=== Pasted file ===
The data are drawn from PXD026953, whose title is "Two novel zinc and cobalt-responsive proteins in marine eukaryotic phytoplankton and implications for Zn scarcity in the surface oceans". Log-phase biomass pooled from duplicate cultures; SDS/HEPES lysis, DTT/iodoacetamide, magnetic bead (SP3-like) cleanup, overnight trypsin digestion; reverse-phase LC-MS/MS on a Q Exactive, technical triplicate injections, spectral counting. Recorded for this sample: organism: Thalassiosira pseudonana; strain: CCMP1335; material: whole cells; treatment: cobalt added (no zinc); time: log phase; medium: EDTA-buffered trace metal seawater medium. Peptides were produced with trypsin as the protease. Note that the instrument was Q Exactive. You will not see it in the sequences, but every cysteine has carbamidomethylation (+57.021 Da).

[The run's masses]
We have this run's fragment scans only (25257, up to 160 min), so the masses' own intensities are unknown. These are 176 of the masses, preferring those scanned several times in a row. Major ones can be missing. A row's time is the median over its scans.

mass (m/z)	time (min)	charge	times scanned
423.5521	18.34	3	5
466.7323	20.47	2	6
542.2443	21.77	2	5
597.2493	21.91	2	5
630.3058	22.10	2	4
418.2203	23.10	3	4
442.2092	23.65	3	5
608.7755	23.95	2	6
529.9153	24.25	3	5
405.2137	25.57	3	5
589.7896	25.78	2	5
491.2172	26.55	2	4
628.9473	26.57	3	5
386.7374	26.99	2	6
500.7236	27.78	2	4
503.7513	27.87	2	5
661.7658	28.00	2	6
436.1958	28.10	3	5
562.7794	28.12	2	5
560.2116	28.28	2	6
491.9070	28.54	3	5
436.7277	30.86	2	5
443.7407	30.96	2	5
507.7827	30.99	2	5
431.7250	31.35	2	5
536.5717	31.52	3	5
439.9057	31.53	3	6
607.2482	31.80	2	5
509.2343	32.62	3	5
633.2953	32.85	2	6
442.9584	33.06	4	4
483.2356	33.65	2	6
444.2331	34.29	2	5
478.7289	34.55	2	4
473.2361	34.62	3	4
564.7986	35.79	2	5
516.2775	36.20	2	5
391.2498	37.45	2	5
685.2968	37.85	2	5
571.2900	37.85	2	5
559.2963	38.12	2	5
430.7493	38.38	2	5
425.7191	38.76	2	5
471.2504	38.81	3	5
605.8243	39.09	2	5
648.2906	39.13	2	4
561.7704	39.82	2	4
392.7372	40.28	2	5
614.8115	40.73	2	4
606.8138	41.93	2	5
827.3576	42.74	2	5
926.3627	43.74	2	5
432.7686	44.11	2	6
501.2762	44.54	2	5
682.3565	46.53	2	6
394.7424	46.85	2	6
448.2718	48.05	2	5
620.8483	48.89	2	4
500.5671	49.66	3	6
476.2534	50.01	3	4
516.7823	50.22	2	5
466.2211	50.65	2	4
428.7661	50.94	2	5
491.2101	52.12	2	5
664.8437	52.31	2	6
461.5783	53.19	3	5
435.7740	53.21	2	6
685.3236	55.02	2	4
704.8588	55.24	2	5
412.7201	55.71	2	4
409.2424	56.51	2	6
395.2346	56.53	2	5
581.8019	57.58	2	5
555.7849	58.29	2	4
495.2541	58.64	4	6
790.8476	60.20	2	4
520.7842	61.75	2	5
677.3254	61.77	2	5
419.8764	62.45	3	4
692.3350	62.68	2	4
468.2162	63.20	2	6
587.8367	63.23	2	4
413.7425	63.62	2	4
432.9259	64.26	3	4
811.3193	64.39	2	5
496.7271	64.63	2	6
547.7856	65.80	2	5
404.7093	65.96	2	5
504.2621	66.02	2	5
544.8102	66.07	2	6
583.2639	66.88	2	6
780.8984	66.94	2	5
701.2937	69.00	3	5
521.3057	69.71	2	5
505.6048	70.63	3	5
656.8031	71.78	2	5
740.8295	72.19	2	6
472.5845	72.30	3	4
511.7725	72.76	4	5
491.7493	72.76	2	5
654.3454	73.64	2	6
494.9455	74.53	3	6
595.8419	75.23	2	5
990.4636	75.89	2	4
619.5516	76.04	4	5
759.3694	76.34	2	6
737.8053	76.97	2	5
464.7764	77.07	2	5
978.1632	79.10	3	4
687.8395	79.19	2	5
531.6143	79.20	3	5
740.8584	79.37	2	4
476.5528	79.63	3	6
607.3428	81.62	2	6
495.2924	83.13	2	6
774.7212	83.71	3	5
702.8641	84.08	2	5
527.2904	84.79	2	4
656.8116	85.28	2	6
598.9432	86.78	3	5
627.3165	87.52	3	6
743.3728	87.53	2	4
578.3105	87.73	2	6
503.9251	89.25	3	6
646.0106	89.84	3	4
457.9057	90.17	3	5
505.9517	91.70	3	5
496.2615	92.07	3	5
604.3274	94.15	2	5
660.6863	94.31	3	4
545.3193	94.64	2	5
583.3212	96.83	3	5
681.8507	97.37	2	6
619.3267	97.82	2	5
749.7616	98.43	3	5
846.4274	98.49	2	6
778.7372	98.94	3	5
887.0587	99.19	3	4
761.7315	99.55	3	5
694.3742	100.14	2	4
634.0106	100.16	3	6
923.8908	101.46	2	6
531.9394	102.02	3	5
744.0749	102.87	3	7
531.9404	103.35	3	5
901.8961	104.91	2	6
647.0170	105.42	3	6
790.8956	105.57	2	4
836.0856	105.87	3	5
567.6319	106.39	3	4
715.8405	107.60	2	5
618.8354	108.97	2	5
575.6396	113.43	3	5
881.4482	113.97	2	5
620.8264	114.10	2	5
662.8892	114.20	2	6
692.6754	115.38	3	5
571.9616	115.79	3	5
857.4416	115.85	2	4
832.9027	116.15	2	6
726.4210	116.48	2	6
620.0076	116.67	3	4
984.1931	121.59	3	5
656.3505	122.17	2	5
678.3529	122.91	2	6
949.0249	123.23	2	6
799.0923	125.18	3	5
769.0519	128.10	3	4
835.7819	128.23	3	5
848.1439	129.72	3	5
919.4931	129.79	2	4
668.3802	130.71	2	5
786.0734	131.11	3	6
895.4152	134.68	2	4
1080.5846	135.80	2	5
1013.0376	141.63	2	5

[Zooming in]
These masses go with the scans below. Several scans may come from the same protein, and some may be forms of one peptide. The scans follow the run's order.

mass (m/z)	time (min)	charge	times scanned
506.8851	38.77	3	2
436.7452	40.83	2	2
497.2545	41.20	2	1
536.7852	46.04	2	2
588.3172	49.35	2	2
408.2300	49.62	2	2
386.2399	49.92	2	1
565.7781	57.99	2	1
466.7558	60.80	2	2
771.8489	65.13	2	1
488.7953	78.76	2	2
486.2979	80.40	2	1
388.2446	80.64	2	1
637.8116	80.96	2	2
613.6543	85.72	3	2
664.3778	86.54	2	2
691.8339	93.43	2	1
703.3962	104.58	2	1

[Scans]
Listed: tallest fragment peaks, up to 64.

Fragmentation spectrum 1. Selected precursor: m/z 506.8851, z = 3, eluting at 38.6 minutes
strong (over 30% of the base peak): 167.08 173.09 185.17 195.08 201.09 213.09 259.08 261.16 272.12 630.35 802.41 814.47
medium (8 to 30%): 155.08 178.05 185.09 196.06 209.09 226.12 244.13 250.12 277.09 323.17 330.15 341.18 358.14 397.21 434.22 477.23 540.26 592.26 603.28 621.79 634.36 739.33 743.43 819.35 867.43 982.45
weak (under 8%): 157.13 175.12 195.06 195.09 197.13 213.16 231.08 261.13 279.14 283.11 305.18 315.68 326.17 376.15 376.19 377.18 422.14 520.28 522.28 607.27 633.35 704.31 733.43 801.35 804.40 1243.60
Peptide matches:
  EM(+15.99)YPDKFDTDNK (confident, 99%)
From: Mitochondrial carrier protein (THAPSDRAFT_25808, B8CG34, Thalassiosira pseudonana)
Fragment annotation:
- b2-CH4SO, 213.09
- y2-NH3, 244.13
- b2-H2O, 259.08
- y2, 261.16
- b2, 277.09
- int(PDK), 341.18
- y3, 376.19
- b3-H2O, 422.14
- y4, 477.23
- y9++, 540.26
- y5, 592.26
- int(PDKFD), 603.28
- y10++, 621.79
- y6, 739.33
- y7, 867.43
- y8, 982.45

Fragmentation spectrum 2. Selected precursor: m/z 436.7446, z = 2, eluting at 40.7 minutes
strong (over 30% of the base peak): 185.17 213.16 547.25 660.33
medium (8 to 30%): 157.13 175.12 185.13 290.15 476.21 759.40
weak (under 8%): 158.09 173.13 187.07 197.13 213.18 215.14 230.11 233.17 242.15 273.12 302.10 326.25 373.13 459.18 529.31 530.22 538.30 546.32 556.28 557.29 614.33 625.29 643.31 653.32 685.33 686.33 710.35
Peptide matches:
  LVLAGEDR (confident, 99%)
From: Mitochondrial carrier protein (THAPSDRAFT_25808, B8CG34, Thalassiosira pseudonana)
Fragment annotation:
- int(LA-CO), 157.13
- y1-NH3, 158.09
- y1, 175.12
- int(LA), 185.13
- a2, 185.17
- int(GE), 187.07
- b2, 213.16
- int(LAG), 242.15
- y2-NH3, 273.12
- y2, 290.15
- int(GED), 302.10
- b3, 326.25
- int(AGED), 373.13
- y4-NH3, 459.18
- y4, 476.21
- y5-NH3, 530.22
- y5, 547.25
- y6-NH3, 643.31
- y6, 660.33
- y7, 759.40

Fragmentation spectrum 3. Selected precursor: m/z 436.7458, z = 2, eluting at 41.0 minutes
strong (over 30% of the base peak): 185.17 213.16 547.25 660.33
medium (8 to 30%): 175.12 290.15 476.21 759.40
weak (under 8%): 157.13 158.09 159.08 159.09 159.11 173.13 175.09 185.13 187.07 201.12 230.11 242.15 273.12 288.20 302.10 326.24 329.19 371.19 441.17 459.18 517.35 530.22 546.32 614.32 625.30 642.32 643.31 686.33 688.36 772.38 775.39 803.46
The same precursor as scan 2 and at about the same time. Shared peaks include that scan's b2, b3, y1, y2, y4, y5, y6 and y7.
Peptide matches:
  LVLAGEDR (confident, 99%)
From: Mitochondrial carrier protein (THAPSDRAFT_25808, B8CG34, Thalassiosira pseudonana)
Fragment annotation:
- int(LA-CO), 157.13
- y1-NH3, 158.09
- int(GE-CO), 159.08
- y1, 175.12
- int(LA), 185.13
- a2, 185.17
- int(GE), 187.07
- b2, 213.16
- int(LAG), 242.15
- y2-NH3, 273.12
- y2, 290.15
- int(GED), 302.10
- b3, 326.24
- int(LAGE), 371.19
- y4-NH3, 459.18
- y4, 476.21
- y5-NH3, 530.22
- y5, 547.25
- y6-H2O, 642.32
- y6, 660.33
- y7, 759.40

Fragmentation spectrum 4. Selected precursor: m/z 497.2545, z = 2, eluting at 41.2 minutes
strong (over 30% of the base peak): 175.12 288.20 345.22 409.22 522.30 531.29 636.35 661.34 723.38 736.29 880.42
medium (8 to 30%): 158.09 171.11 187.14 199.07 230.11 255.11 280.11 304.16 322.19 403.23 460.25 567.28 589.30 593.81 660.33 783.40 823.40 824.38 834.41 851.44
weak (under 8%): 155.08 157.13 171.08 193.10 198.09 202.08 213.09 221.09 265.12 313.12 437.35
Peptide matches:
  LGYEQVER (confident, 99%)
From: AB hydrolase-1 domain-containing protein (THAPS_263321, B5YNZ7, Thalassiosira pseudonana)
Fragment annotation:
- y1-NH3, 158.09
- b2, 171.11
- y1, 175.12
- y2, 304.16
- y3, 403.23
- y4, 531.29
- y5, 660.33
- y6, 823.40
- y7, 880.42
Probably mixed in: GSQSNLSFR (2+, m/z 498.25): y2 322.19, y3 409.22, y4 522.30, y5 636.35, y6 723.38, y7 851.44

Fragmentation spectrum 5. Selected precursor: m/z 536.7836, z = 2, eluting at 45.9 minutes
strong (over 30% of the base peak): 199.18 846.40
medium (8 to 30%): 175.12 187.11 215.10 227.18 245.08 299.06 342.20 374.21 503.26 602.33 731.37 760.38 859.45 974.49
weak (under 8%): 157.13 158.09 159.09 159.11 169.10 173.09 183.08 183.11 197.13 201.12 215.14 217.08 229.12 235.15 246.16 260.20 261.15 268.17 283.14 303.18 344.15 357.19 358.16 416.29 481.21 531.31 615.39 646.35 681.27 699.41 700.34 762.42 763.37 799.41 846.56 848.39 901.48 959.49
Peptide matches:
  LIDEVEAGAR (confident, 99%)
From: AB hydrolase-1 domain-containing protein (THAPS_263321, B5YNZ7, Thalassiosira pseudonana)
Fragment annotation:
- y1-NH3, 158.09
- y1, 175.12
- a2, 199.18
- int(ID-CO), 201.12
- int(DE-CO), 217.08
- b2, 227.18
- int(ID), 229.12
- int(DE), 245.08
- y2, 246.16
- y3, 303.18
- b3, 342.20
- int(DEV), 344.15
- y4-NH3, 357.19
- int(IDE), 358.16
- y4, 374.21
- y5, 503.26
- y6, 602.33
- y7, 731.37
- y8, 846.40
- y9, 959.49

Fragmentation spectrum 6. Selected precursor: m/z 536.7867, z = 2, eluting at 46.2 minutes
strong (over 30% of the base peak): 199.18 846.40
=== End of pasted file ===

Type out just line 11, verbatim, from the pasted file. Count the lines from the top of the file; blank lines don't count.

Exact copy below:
442.2092	23.65	3	5